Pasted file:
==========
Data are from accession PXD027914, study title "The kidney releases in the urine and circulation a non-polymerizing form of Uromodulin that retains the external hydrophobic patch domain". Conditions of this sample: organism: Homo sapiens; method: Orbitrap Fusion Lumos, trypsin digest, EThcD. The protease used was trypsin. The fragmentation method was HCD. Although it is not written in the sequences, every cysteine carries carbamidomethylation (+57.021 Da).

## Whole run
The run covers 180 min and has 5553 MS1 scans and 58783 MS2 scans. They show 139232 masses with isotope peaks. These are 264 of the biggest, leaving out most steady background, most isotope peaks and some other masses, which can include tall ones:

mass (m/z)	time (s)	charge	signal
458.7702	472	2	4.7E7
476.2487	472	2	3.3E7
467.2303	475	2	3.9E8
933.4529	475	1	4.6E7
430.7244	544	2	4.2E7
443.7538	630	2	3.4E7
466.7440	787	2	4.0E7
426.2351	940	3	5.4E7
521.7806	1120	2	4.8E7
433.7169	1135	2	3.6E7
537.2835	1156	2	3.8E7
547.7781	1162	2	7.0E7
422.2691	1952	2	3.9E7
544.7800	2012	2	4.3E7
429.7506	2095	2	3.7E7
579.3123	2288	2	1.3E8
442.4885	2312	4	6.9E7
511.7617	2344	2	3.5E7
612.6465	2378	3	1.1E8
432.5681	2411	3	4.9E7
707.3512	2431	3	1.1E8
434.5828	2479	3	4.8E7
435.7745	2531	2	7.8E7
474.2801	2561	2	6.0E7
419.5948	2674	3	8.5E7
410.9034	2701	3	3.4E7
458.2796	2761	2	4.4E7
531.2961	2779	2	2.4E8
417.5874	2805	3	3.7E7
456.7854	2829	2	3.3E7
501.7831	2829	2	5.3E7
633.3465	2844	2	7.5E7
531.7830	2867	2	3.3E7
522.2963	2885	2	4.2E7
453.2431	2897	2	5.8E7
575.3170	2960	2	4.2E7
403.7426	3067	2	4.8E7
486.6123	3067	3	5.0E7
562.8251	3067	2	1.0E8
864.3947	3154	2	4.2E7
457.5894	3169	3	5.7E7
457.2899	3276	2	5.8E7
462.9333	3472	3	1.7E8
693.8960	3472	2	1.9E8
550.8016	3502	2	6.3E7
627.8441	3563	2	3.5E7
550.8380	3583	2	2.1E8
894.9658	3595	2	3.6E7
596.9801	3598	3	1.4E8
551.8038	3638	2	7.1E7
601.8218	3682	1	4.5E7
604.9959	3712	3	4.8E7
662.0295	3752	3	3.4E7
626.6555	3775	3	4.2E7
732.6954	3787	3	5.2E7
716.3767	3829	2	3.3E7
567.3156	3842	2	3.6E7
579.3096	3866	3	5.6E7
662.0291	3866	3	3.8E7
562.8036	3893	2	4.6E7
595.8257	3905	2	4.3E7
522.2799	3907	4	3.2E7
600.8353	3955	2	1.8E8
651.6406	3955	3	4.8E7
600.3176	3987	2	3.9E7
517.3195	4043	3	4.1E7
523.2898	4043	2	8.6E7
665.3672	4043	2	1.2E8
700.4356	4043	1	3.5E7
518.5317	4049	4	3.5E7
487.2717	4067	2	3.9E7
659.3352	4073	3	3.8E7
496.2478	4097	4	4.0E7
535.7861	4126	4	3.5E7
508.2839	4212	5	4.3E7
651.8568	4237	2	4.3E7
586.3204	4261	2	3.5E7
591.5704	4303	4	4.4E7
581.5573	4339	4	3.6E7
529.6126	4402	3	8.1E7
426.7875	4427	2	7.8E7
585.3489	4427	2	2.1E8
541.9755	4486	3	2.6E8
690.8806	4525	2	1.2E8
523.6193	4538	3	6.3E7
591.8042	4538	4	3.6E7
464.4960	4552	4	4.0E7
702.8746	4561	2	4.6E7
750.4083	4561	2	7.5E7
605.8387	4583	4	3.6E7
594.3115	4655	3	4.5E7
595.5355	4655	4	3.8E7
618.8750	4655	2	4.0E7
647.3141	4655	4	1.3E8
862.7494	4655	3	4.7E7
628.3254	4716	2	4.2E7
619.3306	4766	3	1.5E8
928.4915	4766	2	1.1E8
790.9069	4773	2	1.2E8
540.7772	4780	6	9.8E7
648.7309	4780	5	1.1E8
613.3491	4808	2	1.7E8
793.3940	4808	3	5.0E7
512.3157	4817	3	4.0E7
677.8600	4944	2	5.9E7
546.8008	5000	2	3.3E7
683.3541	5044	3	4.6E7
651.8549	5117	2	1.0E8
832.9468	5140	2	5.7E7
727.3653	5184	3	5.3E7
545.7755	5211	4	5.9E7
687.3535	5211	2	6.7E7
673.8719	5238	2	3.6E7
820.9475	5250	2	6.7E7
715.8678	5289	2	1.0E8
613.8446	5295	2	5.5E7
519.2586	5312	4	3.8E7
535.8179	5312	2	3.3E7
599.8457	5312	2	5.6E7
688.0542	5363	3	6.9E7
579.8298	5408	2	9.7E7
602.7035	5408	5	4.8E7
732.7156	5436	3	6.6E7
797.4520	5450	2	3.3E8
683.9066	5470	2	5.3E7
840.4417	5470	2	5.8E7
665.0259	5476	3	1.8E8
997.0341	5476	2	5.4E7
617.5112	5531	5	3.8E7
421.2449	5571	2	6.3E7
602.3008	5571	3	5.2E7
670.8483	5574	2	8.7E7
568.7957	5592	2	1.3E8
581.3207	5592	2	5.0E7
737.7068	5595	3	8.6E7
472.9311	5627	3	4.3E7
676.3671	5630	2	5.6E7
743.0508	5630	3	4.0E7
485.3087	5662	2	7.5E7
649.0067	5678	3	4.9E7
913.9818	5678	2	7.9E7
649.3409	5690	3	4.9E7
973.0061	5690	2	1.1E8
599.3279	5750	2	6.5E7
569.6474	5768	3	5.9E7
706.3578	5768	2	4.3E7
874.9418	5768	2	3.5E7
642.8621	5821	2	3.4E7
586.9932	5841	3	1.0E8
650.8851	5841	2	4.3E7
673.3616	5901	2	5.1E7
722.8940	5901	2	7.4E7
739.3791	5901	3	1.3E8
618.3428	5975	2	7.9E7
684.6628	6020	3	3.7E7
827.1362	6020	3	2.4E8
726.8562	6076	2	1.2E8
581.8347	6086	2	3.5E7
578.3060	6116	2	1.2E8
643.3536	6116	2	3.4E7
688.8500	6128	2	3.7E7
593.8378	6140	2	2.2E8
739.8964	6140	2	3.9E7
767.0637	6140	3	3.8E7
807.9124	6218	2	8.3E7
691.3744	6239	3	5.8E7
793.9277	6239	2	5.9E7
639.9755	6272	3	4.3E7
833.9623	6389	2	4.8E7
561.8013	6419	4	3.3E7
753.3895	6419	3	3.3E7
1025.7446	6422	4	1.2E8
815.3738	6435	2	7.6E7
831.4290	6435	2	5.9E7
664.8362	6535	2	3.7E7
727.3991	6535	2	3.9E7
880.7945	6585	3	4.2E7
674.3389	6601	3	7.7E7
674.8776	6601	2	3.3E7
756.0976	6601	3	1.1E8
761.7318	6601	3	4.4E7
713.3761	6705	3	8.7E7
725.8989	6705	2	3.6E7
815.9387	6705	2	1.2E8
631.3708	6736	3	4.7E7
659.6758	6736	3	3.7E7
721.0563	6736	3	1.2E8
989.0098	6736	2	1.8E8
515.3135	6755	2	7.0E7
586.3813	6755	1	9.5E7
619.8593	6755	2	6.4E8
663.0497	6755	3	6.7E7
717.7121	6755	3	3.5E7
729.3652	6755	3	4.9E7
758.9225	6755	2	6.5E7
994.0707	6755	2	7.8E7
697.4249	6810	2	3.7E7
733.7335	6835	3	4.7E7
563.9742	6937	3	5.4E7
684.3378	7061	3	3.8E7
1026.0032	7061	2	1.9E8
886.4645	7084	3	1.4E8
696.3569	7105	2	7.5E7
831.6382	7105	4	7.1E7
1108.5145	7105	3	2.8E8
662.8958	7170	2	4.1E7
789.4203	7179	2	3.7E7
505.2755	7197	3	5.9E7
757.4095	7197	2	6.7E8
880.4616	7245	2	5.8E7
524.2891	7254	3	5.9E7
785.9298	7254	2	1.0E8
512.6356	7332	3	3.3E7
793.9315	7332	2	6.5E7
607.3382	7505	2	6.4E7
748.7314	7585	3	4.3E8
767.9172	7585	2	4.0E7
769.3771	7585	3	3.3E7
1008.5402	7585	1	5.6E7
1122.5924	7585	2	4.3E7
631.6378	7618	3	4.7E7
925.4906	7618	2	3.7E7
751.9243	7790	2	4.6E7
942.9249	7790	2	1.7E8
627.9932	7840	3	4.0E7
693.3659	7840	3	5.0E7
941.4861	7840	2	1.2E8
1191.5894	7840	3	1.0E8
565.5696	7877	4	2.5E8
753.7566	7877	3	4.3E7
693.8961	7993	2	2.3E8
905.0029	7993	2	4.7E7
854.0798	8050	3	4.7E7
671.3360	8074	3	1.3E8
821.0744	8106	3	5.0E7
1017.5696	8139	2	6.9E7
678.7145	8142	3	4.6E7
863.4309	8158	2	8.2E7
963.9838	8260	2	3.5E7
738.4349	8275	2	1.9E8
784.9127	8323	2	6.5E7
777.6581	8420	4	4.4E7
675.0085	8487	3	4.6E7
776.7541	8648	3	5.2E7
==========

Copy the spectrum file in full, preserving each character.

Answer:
Data are from accession PXD027914, study title "The kidney releases in the urine and circulation a non-polymerizing form of Uromodulin that retains the external hydrophobic patch domain". Conditions of this sample: organism: Homo sapiens; method: Orbitrap Fusion Lumos, trypsin digest, EThcD. The protease used was trypsin. The fragmentation method was HCD. Although it is not written in the sequences, every cysteine carries carbamidomethylation (+57.021 Da).

## Whole run
The run covers 180 min and has 5553 MS1 scans and 58783 MS2 scans. They show 139232 masses with isotope peaks. These are 264 of the biggest, leaving out most steady background, most isotope peaks and some other masses, which can include tall ones:

mass (m/z)	time (s)	charge	signal
458.7702	472	2	4.7E7
476.2487	472	2	3.3E7
467.2303	475	2	3.9E8
933.4529	475	1	4.6E7
430.7244	544	2	4.2E7
443.7538	630	2	3.4E7
466.7440	787	2	4.0E7
426.2351	940	3	5.4E7
521.7806	1120	2	4.8E7
433.7169	1135	2	3.6E7
537.2835	1156	2	3.8E7
547.7781	1162	2	7.0E7
422.2691	1952	2	3.9E7
544.7800	2012	2	4.3E7
429.7506	2095	2	3.7E7
579.3123	2288	2	1.3E8
442.4885	2312	4	6.9E7
511.7617	2344	2	3.5E7
612.6465	2378	3	1.1E8
432.5681	2411	3	4.9E7
707.3512	2431	3	1.1E8
434.5828	2479	3	4.8E7
435.7745	2531	2	7.8E7
474.2801	2561	2	6.0E7
419.5948	2674	3	8.5E7
410.9034	2701	3	3.4E7
458.2796	2761	2	4.4E7
531.2961	2779	2	2.4E8
417.5874	2805	3	3.7E7
456.7854	2829	2	3.3E7
501.7831	2829	2	5.3E7
633.3465	2844	2	7.5E7
531.7830	2867	2	3.3E7
522.2963	2885	2	4.2E7
453.2431	2897	2	5.8E7
575.3170	2960	2	4.2E7
403.7426	3067	2	4.8E7
486.6123	3067	3	5.0E7
562.8251	3067	2	1.0E8
864.3947	3154	2	4.2E7
457.5894	3169	3	5.7E7
457.2899	3276	2	5.8E7
462.9333	3472	3	1.7E8
693.8960	3472	2	1.9E8
550.8016	3502	2	6.3E7
627.8441	3563	2	3.5E7
550.8380	3583	2	2.1E8
894.9658	3595	2	3.6E7
596.9801	3598	3	1.4E8
551.8038	3638	2	7.1E7
601.8218	3682	1	4.5E7
604.9959	3712	3	4.8E7
662.0295	3752	3	3.4E7
626.6555	3775	3	4.2E7
732.6954	3787	3	5.2E7
716.3767	3829	2	3.3E7
567.3156	3842	2	3.6E7
579.3096	3866	3	5.6E7
662.0291	3866	3	3.8E7
562.8036	3893	2	4.6E7
595.8257	3905	2	4.3E7
522.2799	3907	4	3.2E7
600.8353	3955	2	1.8E8
651.6406	3955	3	4.8E7
600.3176	3987	2	3.9E7
517.3195	4043	3	4.1E7
523.2898	4043	2	8.6E7
665.3672	4043	2	1.2E8
700.4356	4043	1	3.5E7
518.5317	4049	4	3.5E7
487.2717	4067	2	3.9E7
659.3352	4073	3	3.8E7
496.2478	4097	4	4.0E7
535.7861	4126	4	3.5E7
508.2839	4212	5	4.3E7
651.8568	4237	2	4.3E7
586.3204	4261	2	3.5E7
591.5704	4303	4	4.4E7
581.5573	4339	4	3.6E7
529.6126	4402	3	8.1E7
426.7875	4427	2	7.8E7
585.3489	4427	2	2.1E8
541.9755	4486	3	2.6E8
690.8806	4525	2	1.2E8
523.6193	4538	3	6.3E7
591.8042	4538	4	3.6E7
464.4960	4552	4	4.0E7
702.8746	4561	2	4.6E7
750.4083	4561	2	7.5E7
605.8387	4583	4	3.6E7
594.3115	4655	3	4.5E7
595.5355	4655	4	3.8E7
618.8750	4655	2	4.0E7
647.3141	4655	4	1.3E8
862.7494	4655	3	4.7E7
628.3254	4716	2	4.2E7
619.3306	4766	3	1.5E8
928.4915	4766	2	1.1E8
790.9069	4773	2	1.2E8
540.7772	4780	6	9.8E7
648.7309	4780	5	1.1E8
613.3491	4808	2	1.7E8
793.3940	4808	3	5.0E7
512.3157	4817	3	4.0E7
677.8600	4944	2	5.9E7
546.8008	5000	2	3.3E7
683.3541	5044	3	4.6E7
651.8549	5117	2	1.0E8
832.9468	5140	2	5.7E7
727.3653	5184	3	5.3E7
545.7755	5211	4	5.9E7
687.3535	5211	2	6.7E7
673.8719	5238	2	3.6E7
820.9475	5250	2	6.7E7
715.8678	5289	2	1.0E8
613.8446	5295	2	5.5E7
519.2586	5312	4	3.8E7
535.8179	5312	2	3.3E7
599.8457	5312	2	5.6E7
688.0542	5363	3	6.9E7
579.8298	5408	2	9.7E7
602.7035	5408	5	4.8E7
732.7156	5436	3	6.6E7
797.4520	5450	2	3.3E8
683.9066	5470	2	5.3E7
840.4417	5470	2	5.8E7
665.0259	5476	3	1.8E8
997.0341	5476	2	5.4E7
617.5112	5531	5	3.8E7
421.2449	5571	2	6.3E7
602.3008	5571	3	5.2E7
670.8483	5574	2	8.7E7
568.7957	5592	2	1.3E8
581.3207	5592	2	5.0E7
737.7068	5595	3	8.6E7
472.9311	5627	3	4.3E7
676.3671	5630	2	5.6E7
743.0508	5630	3	4.0E7
485.3087	5662	2	7.5E7
649.0067	5678	3	4.9E7
913.9818	5678	2	7.9E7
649.3409	5690	3	4.9E7
973.0061	5690	2	1.1E8
599.3279	5750	2	6.5E7
569.6474	5768	3	5.9E7
706.3578	5768	2	4.3E7
874.9418	5768	2	3.5E7
642.8621	5821	2	3.4E7
586.9932	5841	3	1.0E8
650.8851	5841	2	4.3E7
673.3616	5901	2	5.1E7
722.8940	5901	2	7.4E7
739.3791	5901	3	1.3E8
618.3428	5975	2	7.9E7
684.6628	6020	3	3.7E7
827.1362	6020	3	2.4E8
726.8562	6076	2	1.2E8
581.8347	6086	2	3.5E7
578.3060	6116	2	1.2E8
643.3536	6116	2	3.4E7
688.8500	6128	2	3.7E7
593.8378	6140	2	2.2E8
739.8964	6140	2	3.9E7
767.0637	6140	3	3.8E7
807.9124	6218	2	8.3E7
691.3744	6239	3	5.8E7
793.9277	6239	2	5.9E7
639.9755	6272	3	4.3E7
833.9623	6389	2	4.8E7
561.8013	6419	4	3.3E7
753.3895	6419	3	3.3E7
1025.7446	6422	4	1.2E8
815.3738	6435	2	7.6E7
831.4290	6435	2	5.9E7
664.8362	6535	2	3.7E7
727.3991	6535	2	3.9E7
880.7945	6585	3	4.2E7
674.3389	6601	3	7.7E7
674.8776	6601	2	3.3E7
756.0976	6601	3	1.1E8
761.7318	6601	3	4.4E7
713.3761	6705	3	8.7E7
725.8989	6705	2	3.6E7
815.9387	6705	2	1.2E8
631.3708	6736	3	4.7E7
659.6758	6736	3	3.7E7
721.0563	6736	3	1.2E8
989.0098	6736	2	1.8E8
515.3135	6755	2	7.0E7
586.3813	6755	1	9.5E7
619.8593	6755	2	6.4E8
663.0497	6755	3	6.7E7
717.7121	6755	3	3.5E7
729.3652	6755	3	4.9E7
758.9225	6755	2	6.5E7
994.0707	6755	2	7.8E7
697.4249	6810	2	3.7E7
733.7335	6835	3	4.7E7
563.9742	6937	3	5.4E7
684.3378	7061	3	3.8E7
1026.0032	7061	2	1.9E8
886.4645	7084	3	1.4E8
696.3569	7105	2	7.5E7
831.6382	7105	4	7.1E7
1108.5145	7105	3	2.8E8
662.8958	7170	2	4.1E7
789.4203	7179	2	3.7E7
505.2755	7197	3	5.9E7
757.4095	7197	2	6.7E8
880.4616	7245	2	5.8E7
524.2891	7254	3	5.9E7
785.9298	7254	2	1.0E8
512.6356	7332	3	3.3E7
793.9315	7332	2	6.5E7
607.3382	7505	2	6.4E7
748.7314	7585	3	4.3E8
767.9172	7585	2	4.0E7
769.3771	7585	3	3.3E7
1008.5402	7585	1	5.6E7
1122.5924	7585	2	4.3E7
631.6378	7618	3	4.7E7
925.4906	7618	2	3.7E7
751.9243	7790	2	4.6E7
942.9249	7790	2	1.7E8
627.9932	7840	3	4.0E7
693.3659	7840	3	5.0E7
941.4861	7840	2	1.2E8
1191.5894	7840	3	1.0E8
565.5696	7877	4	2.5E8
753.7566	7877	3	4.3E7
693.8961	7993	2	2.3E8
905.0029	7993	2	4.7E7
854.0798	8050	3	4.7E7
671.3360	8074	3	1.3E8
821.0744	8106	3	5.0E7
1017.5696	8139	2	6.9E7
678.7145	8142	3	4.6E7
863.4309	8158	2	8.2E7
963.9838	8260	2	3.5E7
738.4349	8275	2	1.9E8
784.9127	8323	2	6.5E7
777.6581	8420	4	4.4E7
675.0085	8487	3	4.6E7
776.7541	8648	3	5.2E7